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Opinion | How must Gram Vikas pursue ‘scale’?

Feature

By Suvojit Chattopadhyay

4 October 2019

A community meeting in progress in Satapatia village, Nayagarh district, Odisha. Photograph by Ajaya Behera

A common complaint one hears about large service delivery-oriented NGOs is their inability to scale-up rapidly. This could arise from both outsiders (donors, governments, etc) and insiders who may mistake size for influence and recognition. Here, the underlying assumption is that ‘scale’ only has one dimension – that of reaching larger numbers. For the development sector at large, this is the widely-held conventional view of scale – an NGO reaching large numbers of communities and families directly. Big numbers are important in a vast country like India, but more often than not, ‘scale’ is deemed to be an acceptable trade-off for quality, and is conflated with higher impact. 

With this prevalent view and pressure from new-age donors, ‘going to scale’ can represent a trap. In a complex intervention such as ‘water and sanitation’, this can translate into organisations chasing targets, compromising on the key design elements that made their smaller programmes a success. Given these dangers, an organisation such as Gram Vikas needs to redefine ‘scale’.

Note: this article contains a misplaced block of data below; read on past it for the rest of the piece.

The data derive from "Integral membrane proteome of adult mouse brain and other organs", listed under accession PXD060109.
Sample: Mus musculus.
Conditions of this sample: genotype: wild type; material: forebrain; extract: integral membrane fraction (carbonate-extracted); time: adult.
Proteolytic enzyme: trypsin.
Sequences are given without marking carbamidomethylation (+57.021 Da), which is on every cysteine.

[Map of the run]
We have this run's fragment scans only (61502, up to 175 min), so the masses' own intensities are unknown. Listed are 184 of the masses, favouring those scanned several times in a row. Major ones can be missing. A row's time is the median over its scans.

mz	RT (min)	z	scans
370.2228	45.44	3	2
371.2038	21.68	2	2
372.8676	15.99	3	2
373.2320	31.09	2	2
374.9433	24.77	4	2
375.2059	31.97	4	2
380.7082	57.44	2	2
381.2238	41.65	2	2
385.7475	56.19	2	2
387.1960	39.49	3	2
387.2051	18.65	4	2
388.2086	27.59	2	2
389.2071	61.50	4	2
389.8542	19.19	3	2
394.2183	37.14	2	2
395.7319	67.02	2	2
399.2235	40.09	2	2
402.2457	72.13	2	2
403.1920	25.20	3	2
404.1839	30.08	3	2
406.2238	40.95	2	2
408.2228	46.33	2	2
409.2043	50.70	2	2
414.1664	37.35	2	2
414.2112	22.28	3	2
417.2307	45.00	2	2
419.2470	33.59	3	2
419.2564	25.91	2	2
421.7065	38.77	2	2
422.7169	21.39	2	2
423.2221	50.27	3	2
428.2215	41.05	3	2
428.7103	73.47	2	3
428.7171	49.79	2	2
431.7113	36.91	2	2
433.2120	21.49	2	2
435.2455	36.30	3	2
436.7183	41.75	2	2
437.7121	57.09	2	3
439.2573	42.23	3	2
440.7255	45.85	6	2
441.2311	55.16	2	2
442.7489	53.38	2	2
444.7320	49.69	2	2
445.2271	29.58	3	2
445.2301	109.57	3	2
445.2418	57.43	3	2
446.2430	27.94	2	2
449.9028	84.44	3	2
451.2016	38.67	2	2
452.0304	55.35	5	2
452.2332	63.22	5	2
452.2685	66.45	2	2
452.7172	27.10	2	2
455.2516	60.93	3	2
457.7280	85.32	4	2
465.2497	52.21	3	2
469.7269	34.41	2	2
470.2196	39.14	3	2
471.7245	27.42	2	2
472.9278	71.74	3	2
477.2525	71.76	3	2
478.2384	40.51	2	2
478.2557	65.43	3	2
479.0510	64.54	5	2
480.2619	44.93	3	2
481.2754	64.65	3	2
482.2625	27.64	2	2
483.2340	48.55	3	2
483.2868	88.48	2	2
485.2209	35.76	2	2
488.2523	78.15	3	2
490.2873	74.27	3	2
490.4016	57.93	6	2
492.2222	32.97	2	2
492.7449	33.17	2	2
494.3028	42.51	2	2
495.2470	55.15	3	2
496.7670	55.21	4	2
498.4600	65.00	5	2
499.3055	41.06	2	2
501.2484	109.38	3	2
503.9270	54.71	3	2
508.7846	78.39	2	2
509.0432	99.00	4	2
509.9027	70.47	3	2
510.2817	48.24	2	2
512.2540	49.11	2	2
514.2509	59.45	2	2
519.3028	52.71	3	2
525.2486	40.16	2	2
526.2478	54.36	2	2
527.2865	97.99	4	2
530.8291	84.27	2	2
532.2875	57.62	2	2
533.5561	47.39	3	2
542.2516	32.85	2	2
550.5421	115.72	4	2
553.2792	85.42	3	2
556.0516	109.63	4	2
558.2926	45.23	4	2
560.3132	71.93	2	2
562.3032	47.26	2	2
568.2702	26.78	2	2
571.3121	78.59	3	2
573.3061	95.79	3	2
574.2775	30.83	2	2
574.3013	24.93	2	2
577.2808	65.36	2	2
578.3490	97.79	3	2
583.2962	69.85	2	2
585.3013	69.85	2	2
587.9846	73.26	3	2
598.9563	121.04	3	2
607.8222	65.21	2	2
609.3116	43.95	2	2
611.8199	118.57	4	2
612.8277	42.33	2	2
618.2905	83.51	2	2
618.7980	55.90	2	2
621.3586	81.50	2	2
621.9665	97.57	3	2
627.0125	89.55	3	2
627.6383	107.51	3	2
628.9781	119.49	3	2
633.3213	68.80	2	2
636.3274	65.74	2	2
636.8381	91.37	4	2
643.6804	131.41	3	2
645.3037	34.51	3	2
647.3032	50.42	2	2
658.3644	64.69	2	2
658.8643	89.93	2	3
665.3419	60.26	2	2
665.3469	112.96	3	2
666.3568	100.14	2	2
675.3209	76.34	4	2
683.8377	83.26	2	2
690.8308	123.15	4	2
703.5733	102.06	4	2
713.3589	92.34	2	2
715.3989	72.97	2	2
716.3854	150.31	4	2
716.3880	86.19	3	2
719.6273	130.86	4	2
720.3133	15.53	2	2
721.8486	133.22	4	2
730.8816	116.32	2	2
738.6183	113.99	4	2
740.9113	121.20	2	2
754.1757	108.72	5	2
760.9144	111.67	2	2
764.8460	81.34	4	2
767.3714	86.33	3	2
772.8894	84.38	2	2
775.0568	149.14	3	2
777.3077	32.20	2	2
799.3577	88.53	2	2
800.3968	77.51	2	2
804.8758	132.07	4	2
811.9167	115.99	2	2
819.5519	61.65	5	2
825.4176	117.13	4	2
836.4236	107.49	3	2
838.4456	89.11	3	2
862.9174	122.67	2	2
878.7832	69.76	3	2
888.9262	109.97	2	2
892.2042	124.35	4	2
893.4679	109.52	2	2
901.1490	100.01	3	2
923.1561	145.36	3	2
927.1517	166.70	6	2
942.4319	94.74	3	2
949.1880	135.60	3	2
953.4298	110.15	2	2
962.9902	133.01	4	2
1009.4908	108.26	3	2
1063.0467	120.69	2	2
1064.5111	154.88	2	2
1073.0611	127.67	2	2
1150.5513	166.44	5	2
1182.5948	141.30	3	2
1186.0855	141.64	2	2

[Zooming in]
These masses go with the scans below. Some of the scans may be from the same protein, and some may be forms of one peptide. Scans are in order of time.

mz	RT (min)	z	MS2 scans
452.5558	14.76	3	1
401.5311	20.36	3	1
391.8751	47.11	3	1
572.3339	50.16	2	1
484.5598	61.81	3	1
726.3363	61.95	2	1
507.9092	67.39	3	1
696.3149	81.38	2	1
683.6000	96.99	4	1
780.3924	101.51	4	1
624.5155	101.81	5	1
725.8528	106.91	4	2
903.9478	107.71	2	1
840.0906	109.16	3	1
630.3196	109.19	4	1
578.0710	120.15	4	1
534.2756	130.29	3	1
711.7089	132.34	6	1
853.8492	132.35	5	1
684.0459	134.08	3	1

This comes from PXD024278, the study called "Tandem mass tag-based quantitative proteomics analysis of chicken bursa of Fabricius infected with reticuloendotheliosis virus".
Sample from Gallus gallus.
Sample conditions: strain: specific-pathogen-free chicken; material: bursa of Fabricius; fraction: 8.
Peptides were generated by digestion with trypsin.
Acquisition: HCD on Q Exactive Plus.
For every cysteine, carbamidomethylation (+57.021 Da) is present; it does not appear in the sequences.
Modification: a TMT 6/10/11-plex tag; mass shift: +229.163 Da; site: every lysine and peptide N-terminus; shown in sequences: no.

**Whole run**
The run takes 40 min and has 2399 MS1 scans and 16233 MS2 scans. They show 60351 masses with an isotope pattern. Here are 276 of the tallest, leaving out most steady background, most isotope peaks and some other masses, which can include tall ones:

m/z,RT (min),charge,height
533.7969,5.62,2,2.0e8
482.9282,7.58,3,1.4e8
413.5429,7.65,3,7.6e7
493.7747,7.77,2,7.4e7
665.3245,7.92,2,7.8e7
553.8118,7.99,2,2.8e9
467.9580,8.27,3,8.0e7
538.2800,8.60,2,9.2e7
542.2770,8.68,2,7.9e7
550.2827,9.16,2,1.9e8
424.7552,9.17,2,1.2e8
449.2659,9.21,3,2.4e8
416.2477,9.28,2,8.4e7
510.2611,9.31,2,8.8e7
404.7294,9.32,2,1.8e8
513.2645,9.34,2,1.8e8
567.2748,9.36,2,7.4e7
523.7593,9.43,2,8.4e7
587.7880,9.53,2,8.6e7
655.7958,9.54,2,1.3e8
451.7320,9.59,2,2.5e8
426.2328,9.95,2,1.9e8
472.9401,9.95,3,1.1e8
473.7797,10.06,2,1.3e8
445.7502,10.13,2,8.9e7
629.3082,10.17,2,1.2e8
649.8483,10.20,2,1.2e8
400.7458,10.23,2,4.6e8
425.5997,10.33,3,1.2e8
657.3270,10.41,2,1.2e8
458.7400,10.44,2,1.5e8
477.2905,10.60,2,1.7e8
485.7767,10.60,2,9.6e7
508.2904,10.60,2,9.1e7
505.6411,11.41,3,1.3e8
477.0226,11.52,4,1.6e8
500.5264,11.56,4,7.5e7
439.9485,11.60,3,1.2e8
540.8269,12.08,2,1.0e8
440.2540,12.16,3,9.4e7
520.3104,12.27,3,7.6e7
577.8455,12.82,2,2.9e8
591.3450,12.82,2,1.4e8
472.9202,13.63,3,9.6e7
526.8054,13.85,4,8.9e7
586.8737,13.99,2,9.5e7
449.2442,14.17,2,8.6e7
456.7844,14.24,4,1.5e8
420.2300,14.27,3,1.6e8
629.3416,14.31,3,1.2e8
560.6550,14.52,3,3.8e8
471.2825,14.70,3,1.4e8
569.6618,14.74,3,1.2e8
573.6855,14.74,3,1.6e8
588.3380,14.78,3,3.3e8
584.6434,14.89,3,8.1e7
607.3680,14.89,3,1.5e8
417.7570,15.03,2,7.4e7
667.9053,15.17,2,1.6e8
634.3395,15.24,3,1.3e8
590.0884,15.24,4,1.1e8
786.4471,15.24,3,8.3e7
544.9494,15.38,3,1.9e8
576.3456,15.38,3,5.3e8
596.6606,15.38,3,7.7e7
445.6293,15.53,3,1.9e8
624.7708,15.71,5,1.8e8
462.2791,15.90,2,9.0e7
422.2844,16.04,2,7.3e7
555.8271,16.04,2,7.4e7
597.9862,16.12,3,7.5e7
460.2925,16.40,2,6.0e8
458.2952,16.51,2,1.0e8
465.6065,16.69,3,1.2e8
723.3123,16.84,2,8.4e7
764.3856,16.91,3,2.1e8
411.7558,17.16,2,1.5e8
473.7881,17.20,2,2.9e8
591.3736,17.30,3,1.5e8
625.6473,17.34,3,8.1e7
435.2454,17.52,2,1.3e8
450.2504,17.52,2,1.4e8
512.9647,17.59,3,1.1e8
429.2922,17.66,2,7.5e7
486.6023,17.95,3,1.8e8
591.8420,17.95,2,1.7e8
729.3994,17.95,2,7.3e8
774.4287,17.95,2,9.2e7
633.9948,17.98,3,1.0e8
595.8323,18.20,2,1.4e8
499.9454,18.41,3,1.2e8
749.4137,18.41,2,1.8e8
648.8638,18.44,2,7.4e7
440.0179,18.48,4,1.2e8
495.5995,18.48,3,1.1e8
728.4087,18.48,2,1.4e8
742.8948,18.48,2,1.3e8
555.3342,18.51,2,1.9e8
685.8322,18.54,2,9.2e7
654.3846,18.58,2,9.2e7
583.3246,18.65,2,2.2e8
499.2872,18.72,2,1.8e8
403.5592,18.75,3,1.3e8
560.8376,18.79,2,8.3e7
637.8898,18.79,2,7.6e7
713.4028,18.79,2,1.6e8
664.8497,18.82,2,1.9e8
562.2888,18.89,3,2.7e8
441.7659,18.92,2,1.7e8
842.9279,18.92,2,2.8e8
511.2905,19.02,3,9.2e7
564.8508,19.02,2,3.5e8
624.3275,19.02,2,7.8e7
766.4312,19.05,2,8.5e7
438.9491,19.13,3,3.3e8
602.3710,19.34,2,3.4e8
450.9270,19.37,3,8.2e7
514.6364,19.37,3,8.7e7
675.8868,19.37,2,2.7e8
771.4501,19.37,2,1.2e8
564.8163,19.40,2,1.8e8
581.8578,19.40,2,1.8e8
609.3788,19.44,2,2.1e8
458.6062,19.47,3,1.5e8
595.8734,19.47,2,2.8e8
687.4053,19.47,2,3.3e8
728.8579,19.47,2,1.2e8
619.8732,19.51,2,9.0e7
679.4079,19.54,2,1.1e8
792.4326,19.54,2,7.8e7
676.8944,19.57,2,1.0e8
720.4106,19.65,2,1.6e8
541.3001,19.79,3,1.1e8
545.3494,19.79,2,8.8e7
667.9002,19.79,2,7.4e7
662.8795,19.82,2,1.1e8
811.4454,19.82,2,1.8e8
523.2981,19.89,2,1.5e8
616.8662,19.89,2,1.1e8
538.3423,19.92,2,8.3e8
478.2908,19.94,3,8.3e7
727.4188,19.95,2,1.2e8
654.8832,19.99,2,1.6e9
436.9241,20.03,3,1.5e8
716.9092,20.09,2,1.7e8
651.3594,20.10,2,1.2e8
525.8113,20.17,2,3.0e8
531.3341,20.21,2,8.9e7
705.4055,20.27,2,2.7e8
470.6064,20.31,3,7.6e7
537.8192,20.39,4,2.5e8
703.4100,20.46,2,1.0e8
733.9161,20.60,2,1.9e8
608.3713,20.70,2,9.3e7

Redefining scale

First, one needs to understand that it is solutions and ideas that need to be taken to scale. This does not imply that an NGO takes sole custody of a large number of communities. Rather, it is that organisations focus on transferring know-how – design and implementation capability – to more local, more cost-effective channels on the ground, and work in partnership with others. Second, the agents responsible for scaling up a solution could be local governments or other smaller local community-based organisations. Scaling solutions will require robust networks of organisations on the ground. It requires an ability to influence the discourse in the development sector, through both research and praxis.